anagnori

The Japanese Way of Silence and Seclusion by Elisheva A. Perelman

In Asia, mythology, society on January 11, 2015 at 06:00

From: The Japanese Way of Silence and Seclusion: Memes of Imperial Women by Elisheva A. Perelman, Japan Focus, http://www.japanfocus.org

With the sun metaphor, though she herself would disavow it, Hiratsuka recalled the origination myths of Japan, and the birth of the sun goddess Amaterasu, from whom Japan’s imperial household was purported to be descended. In Amaterasu’s origin, the relationship of men with women—both in the physical and spiritual sense—was shaped. The story of Amaterasu and her progenitors, Izanagi and Izanami, as an origin myth and a heuristic device, is far more complex than an obvious feminist manifesto. The tale of Amaterasu and Izanami, her “mother”, as conveyed by the Kojiki, Japan’s oldest extant chronicle, presents a legitimising meme of the subjugation of women, and of women’s attempts to circumvent subjugation; and this meme occurs not only within Japan’s origination myths, but also in far more modern iterations among Amaterasu’s current putative descendants.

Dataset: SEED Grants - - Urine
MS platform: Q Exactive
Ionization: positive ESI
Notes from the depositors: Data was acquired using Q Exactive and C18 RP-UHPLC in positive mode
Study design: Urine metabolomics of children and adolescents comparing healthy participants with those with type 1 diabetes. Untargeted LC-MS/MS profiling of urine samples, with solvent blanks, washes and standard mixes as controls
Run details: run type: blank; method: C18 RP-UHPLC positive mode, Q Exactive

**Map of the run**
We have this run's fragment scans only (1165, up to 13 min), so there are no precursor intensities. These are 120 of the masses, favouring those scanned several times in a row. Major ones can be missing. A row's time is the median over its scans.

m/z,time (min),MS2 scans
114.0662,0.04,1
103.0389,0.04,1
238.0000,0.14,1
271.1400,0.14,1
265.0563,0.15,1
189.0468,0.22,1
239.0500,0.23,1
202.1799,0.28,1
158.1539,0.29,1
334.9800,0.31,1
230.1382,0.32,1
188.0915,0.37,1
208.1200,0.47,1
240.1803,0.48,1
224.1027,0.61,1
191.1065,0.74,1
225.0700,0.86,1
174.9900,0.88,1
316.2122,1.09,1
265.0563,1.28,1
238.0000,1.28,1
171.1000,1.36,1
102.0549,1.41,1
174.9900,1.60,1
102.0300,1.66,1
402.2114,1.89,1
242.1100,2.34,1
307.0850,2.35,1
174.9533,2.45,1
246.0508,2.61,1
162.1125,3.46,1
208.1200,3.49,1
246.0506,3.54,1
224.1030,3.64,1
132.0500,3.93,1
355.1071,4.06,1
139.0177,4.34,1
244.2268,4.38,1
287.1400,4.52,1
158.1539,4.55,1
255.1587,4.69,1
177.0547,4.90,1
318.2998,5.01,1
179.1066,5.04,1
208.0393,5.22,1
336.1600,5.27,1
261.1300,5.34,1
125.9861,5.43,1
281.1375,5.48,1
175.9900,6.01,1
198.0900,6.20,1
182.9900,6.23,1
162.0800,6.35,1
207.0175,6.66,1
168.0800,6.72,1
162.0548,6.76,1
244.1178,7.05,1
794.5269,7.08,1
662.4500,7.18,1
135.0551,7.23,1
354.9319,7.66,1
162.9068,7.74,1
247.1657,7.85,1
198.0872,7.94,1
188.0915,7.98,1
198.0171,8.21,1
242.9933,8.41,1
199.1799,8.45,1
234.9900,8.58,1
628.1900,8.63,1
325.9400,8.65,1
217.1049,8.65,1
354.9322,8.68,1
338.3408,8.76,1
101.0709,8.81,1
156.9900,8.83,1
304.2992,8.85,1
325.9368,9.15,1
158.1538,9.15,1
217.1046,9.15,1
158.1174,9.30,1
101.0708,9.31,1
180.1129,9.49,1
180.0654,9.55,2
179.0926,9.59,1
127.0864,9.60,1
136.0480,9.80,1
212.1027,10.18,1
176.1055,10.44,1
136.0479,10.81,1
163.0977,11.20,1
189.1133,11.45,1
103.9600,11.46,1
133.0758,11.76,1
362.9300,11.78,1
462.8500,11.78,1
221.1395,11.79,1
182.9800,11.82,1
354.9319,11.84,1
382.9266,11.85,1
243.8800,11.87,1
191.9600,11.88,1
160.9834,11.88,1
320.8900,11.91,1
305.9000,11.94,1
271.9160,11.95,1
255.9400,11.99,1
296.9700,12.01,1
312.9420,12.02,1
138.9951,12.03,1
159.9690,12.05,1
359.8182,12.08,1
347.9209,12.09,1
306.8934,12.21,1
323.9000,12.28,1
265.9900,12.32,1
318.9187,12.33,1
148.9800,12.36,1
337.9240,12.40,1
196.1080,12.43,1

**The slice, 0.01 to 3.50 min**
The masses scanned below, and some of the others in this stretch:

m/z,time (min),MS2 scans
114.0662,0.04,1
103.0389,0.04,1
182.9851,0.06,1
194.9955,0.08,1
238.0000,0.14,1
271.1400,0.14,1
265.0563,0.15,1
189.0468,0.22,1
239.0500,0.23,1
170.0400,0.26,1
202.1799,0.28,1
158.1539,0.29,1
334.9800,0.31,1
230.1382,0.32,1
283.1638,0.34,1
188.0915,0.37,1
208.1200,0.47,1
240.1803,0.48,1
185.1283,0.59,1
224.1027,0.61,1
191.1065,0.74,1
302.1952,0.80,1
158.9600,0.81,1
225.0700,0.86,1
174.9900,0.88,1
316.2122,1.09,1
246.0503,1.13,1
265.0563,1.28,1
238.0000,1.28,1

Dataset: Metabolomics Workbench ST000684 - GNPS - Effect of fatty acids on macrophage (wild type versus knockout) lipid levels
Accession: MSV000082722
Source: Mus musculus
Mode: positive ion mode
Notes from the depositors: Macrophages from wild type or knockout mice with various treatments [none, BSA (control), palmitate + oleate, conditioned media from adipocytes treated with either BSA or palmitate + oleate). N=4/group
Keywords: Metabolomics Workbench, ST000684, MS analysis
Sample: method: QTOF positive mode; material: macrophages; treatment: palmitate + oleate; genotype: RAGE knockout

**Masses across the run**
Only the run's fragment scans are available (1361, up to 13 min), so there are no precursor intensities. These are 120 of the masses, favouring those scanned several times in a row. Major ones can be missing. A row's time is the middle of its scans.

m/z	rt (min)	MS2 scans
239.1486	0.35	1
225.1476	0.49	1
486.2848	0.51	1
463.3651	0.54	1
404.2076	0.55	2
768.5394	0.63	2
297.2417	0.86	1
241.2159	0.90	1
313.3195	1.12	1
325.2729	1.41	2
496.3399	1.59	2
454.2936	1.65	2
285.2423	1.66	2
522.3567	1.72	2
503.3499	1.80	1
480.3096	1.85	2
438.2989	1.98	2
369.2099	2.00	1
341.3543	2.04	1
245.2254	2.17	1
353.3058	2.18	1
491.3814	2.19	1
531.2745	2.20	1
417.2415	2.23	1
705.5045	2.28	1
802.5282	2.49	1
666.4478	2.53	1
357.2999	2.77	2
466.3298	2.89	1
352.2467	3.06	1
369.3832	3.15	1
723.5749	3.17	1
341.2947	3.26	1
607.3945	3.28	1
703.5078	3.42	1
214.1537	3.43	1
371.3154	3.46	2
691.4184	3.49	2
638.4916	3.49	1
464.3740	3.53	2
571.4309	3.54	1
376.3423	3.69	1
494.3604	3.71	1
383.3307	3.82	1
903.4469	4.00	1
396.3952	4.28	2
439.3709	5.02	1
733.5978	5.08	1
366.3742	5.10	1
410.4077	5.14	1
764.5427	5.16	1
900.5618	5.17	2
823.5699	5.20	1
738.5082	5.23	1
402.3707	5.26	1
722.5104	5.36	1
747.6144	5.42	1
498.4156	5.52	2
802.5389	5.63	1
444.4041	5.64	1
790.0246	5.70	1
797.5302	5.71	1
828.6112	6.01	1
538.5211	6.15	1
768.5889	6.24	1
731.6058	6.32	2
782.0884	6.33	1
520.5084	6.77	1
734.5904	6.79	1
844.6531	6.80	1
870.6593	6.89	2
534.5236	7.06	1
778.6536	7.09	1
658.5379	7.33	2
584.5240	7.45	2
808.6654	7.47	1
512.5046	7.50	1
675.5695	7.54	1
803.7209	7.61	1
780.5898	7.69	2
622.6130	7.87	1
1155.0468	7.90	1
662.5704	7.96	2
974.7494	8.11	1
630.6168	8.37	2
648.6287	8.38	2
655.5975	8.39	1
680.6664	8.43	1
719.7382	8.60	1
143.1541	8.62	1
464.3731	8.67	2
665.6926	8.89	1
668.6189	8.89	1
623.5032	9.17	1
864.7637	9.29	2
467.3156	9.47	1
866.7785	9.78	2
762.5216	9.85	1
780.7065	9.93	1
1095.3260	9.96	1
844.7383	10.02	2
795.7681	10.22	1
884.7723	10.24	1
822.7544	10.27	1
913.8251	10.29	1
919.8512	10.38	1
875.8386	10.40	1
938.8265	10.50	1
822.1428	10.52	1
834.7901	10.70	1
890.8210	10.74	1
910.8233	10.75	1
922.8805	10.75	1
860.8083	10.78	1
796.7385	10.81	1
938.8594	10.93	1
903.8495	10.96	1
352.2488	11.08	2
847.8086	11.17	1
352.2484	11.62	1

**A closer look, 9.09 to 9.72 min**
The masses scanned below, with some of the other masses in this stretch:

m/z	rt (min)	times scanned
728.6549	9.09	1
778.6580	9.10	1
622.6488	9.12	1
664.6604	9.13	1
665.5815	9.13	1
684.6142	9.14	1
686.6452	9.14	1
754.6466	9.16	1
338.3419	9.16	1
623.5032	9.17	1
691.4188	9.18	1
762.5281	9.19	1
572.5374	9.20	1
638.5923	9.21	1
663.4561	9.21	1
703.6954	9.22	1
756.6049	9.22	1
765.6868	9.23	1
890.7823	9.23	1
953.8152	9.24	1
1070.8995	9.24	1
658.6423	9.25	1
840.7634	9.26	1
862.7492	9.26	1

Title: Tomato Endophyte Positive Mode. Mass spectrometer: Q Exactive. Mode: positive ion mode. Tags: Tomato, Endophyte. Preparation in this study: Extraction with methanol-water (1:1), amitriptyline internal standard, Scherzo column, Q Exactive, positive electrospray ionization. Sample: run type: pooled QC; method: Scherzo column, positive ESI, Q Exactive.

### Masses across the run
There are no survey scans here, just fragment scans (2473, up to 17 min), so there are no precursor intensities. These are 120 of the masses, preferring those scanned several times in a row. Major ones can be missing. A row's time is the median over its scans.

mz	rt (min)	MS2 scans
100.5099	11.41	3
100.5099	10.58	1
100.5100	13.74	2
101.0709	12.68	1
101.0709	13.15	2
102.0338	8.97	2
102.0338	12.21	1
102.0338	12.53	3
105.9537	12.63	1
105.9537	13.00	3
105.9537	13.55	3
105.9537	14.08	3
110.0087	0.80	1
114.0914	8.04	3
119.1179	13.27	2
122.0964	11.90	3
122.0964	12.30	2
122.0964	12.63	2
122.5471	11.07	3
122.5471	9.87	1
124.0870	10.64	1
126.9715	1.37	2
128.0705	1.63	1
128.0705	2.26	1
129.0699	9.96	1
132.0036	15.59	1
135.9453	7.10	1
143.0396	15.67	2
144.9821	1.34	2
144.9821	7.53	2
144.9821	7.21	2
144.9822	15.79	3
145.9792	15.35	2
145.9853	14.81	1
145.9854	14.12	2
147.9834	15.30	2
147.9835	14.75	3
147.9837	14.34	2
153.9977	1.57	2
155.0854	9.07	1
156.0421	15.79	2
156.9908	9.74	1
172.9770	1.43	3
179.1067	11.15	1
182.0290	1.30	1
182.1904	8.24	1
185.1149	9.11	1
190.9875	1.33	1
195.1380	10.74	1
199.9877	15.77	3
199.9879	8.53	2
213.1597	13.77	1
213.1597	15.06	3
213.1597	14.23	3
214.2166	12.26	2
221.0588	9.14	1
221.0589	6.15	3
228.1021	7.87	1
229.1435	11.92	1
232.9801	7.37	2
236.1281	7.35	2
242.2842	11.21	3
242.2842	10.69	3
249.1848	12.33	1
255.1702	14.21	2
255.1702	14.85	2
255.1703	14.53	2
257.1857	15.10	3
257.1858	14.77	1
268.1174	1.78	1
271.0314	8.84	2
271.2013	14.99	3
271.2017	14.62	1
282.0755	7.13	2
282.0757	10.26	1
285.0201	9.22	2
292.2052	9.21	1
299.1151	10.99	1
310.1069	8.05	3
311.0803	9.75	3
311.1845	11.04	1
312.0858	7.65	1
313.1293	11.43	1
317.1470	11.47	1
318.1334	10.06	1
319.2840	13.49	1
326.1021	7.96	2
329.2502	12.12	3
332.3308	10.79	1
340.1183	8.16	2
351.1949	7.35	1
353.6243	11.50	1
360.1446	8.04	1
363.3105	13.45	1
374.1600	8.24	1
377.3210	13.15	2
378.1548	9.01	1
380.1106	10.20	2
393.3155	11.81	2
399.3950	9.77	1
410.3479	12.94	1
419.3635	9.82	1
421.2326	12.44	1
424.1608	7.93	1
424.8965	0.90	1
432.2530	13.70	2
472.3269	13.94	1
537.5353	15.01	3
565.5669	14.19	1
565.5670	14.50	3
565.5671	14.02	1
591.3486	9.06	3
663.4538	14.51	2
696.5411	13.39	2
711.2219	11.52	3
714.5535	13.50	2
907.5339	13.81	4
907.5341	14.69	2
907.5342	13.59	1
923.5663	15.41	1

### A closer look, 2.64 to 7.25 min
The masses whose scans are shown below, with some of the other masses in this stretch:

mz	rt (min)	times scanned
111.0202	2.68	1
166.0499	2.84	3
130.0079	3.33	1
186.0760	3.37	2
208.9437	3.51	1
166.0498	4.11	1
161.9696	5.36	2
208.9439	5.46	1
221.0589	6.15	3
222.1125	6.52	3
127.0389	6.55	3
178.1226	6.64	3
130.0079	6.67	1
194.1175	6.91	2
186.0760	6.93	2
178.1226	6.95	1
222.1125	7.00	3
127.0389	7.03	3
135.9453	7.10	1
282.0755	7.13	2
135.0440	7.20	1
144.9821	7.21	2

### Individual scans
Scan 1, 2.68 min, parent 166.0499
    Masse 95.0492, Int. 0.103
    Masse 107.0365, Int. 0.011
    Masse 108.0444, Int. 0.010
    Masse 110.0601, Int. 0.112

Neither Amaterasu nor Izanami emerge from their stories unscathed. At the beginning of the Kojiki, following a commentary by the compiler, we are confronted by the primal void, which appears in so many origin myths, and from that void emerge Japan’s progenitrix deities, Izanagi and Izanami, male and female, respectively. The pair is tasked with creation, which is first undertaken through a rather pragmatic and perfunctory attempt at intercourse. While the actual, physical coupling seems to be fairly by the book, the postcoital utterance by Izanami ruins the encounter, forcing a miscarriage of form. It is Izanagi’s privilege to speak first, but Izanami, whether out of ignorance or excitement, blurts out her satisfaction with the partnering. Women are often charged with ruining aspects of origination myths—Eve and the apple, Pandora and the box—and Izanami falls into this trap. Her brother-spouse orders her silence after their next attempt, allowing him the first words following their union, and she complies with his command. It is his right to pronounce the union satisfactory first, whereupon Izanami is allowed to echo his sentiment. After all, when she was the first to speak, the offspring produced are, essentially, aborted, abandoned to the void. Izanami’s initiating speech is a miscarriage, a breakdown; her echo, a success. She complies, and, by choosing to hold her tongue, Izanami has been silenced, both by her partner and, in her acquiescence, by herself.

Read the essay

Reposted with permission from: Japan Focus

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